The underground mining environment places harsh demands on equipment. As a result, vehicle efficiency is compounded by the complexity inherent in designing high capacity and durability into a minimum size package. Invariably these problems are made more difficult by the nature of underground applications which demand a great variety of customizing of machines to fit specific operations.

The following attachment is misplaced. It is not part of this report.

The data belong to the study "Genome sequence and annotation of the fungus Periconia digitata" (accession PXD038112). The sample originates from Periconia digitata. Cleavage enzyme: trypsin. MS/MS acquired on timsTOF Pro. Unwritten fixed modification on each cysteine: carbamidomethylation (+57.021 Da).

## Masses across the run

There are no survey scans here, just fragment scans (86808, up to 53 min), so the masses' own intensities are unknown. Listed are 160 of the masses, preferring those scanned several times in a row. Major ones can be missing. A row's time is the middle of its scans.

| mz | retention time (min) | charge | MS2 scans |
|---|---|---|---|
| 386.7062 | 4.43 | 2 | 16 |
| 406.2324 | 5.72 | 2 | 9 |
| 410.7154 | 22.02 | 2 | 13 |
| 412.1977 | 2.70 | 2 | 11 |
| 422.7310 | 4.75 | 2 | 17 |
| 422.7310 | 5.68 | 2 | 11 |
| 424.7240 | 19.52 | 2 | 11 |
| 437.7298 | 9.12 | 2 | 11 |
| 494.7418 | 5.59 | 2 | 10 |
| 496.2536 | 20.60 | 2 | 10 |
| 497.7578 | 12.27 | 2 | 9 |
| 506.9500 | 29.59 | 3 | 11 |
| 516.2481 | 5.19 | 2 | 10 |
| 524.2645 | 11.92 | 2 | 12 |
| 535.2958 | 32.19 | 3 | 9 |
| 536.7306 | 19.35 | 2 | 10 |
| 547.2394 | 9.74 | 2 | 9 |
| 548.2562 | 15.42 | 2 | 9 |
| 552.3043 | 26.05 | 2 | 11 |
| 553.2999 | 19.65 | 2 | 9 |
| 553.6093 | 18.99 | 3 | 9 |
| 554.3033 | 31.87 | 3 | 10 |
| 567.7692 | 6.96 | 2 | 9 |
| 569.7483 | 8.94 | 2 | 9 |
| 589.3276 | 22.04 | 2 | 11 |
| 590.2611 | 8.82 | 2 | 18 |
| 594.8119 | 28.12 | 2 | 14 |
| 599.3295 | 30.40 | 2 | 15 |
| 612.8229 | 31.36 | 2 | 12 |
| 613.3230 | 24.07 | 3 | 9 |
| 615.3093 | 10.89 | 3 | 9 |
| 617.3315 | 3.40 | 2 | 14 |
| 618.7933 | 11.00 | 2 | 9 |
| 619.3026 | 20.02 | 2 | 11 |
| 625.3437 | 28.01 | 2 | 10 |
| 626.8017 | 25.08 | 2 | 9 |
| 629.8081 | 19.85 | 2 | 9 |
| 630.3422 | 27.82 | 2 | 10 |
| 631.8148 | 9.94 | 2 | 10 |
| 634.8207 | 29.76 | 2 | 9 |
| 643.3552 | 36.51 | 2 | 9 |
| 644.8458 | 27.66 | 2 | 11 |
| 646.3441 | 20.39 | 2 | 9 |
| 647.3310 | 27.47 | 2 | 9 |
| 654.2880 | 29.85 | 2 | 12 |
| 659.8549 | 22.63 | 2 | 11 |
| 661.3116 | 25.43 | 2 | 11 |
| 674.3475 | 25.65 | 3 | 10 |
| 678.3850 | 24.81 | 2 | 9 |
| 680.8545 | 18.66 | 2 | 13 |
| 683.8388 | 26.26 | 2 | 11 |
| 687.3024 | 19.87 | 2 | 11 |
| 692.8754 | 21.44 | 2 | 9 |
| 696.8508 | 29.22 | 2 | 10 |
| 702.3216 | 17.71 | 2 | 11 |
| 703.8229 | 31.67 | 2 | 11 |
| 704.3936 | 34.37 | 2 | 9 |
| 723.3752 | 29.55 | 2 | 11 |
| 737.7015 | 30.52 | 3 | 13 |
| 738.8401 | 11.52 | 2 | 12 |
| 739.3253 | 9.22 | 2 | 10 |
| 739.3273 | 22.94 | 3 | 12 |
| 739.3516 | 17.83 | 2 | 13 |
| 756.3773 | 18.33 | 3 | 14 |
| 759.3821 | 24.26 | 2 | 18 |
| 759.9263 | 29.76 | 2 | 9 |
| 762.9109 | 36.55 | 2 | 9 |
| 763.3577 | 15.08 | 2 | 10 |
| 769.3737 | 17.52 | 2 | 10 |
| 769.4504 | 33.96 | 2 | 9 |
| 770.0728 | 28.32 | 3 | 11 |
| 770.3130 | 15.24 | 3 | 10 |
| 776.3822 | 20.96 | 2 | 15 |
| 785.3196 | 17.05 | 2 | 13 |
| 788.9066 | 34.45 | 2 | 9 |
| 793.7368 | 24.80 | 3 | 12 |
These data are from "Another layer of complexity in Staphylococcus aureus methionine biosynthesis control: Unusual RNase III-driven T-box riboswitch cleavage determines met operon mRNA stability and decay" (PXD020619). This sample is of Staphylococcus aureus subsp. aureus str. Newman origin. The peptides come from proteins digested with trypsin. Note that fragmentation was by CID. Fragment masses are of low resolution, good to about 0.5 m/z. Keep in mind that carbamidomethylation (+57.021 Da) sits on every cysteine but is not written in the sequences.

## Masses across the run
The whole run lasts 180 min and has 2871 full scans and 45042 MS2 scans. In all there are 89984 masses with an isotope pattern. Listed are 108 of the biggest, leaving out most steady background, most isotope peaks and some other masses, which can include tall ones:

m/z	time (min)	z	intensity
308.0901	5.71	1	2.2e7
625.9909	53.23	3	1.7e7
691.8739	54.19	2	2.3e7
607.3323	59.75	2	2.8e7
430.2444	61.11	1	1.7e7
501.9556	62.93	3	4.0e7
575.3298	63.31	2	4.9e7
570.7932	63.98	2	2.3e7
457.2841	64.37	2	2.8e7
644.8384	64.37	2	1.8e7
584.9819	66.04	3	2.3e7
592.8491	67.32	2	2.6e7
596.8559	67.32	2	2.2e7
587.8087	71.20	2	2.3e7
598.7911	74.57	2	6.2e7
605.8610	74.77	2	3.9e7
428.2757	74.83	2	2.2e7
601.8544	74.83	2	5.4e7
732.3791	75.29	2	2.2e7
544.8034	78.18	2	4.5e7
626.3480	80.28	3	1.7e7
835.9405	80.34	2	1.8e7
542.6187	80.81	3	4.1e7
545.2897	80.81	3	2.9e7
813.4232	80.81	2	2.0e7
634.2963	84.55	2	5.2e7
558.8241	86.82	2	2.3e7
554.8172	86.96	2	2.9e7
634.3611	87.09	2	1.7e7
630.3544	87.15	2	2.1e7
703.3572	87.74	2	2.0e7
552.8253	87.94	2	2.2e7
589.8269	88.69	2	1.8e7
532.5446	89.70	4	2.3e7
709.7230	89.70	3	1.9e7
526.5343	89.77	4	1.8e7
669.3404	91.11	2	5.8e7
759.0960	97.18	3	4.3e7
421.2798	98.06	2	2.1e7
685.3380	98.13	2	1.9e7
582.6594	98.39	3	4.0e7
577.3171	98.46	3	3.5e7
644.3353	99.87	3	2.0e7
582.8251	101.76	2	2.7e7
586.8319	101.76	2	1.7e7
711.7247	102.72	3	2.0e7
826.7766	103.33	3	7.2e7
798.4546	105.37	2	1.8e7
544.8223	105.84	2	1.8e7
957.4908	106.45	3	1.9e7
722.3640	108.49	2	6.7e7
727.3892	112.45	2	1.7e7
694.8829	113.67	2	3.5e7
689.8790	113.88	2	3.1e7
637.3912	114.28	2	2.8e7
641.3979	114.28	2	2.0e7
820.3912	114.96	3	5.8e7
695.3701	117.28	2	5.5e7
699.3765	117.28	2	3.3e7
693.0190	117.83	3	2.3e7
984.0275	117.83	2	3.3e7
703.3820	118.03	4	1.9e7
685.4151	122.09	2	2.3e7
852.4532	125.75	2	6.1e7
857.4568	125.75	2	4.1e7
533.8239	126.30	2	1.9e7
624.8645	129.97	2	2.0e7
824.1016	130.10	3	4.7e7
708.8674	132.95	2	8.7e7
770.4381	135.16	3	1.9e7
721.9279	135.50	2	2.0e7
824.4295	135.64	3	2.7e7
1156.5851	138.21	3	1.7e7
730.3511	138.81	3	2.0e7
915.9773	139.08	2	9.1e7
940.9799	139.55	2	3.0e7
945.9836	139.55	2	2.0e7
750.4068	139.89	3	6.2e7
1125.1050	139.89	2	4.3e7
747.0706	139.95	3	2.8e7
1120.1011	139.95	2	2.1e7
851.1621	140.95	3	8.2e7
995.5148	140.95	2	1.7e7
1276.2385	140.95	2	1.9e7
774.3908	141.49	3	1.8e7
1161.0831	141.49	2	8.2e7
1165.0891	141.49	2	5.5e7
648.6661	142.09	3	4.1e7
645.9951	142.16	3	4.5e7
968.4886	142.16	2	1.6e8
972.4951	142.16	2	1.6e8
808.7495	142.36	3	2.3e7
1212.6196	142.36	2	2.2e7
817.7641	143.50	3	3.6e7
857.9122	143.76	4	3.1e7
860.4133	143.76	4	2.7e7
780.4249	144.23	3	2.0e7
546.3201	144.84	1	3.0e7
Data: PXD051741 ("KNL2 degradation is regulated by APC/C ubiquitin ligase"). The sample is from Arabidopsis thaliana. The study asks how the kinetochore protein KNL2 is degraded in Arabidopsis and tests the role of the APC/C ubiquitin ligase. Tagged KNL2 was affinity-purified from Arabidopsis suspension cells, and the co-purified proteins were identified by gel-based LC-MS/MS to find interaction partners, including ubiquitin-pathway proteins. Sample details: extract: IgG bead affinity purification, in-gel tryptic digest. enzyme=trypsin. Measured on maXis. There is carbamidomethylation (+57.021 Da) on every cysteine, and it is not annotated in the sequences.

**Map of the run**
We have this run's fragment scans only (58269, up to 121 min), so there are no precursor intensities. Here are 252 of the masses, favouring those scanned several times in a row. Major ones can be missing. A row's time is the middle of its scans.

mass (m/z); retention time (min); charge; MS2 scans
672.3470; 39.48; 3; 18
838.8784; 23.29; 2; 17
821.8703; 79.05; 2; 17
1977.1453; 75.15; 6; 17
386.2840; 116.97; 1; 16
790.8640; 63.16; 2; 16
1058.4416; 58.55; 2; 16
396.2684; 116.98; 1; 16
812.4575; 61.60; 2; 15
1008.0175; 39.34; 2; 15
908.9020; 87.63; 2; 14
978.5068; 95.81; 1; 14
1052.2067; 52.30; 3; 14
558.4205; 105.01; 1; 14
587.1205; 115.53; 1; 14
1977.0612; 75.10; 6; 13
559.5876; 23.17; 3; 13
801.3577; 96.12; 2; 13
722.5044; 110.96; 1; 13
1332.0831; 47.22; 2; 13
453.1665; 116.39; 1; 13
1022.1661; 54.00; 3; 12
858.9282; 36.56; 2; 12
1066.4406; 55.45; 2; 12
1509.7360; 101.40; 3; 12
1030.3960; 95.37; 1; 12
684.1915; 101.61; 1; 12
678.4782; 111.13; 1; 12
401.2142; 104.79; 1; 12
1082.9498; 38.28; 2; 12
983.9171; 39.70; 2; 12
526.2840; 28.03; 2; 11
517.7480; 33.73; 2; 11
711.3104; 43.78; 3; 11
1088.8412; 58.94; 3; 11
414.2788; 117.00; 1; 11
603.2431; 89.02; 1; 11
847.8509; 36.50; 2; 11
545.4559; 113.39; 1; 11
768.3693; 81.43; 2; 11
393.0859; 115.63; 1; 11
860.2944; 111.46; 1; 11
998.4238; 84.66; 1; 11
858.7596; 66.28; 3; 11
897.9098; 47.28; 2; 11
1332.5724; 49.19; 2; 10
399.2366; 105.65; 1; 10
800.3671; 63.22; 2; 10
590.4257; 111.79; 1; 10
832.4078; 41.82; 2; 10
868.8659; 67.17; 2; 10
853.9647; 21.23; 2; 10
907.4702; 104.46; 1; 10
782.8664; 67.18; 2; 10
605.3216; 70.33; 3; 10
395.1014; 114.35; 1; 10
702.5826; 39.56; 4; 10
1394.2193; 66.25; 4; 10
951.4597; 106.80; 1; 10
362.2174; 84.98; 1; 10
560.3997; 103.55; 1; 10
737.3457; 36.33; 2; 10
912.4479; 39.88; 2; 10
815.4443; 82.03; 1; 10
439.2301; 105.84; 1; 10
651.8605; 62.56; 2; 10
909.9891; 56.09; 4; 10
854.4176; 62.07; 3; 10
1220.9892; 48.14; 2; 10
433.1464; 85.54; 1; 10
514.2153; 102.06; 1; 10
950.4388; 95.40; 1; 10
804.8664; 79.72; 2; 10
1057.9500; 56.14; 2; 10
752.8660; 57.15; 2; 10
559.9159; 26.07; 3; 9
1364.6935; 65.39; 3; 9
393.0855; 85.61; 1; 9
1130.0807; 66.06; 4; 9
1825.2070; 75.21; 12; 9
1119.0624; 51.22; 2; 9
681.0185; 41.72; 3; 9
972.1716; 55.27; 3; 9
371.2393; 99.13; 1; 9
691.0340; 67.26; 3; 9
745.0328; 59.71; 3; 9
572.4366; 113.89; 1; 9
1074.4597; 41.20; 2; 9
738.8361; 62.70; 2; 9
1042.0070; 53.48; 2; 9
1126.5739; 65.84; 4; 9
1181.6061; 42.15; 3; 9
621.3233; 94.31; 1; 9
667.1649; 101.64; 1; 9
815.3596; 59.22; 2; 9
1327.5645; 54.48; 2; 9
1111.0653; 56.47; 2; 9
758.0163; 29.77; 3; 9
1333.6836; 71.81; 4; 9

In view of this background, a better approach to the development of a new or improved machine would be to provide the engineering staff with guidelines which meet durability and minimize complexity. At the same time these guidelines should reduce the requirement for specific machine customizing. The guideline process should establish realistic targets for optimization of gross vehicle weight, parasitic losses, and power train matching. Computer simulation of gradeability and retardation help identify potentially fruitful areas for design improvement. Matching of engine displacement with torque converter, transmission characteristics and axle gearing, permits minimum size engine selection consistent with guideline targets. It is concluded that the methods employed make possible a high level of design and component selection which maximizes machine performance and minimizes complexity.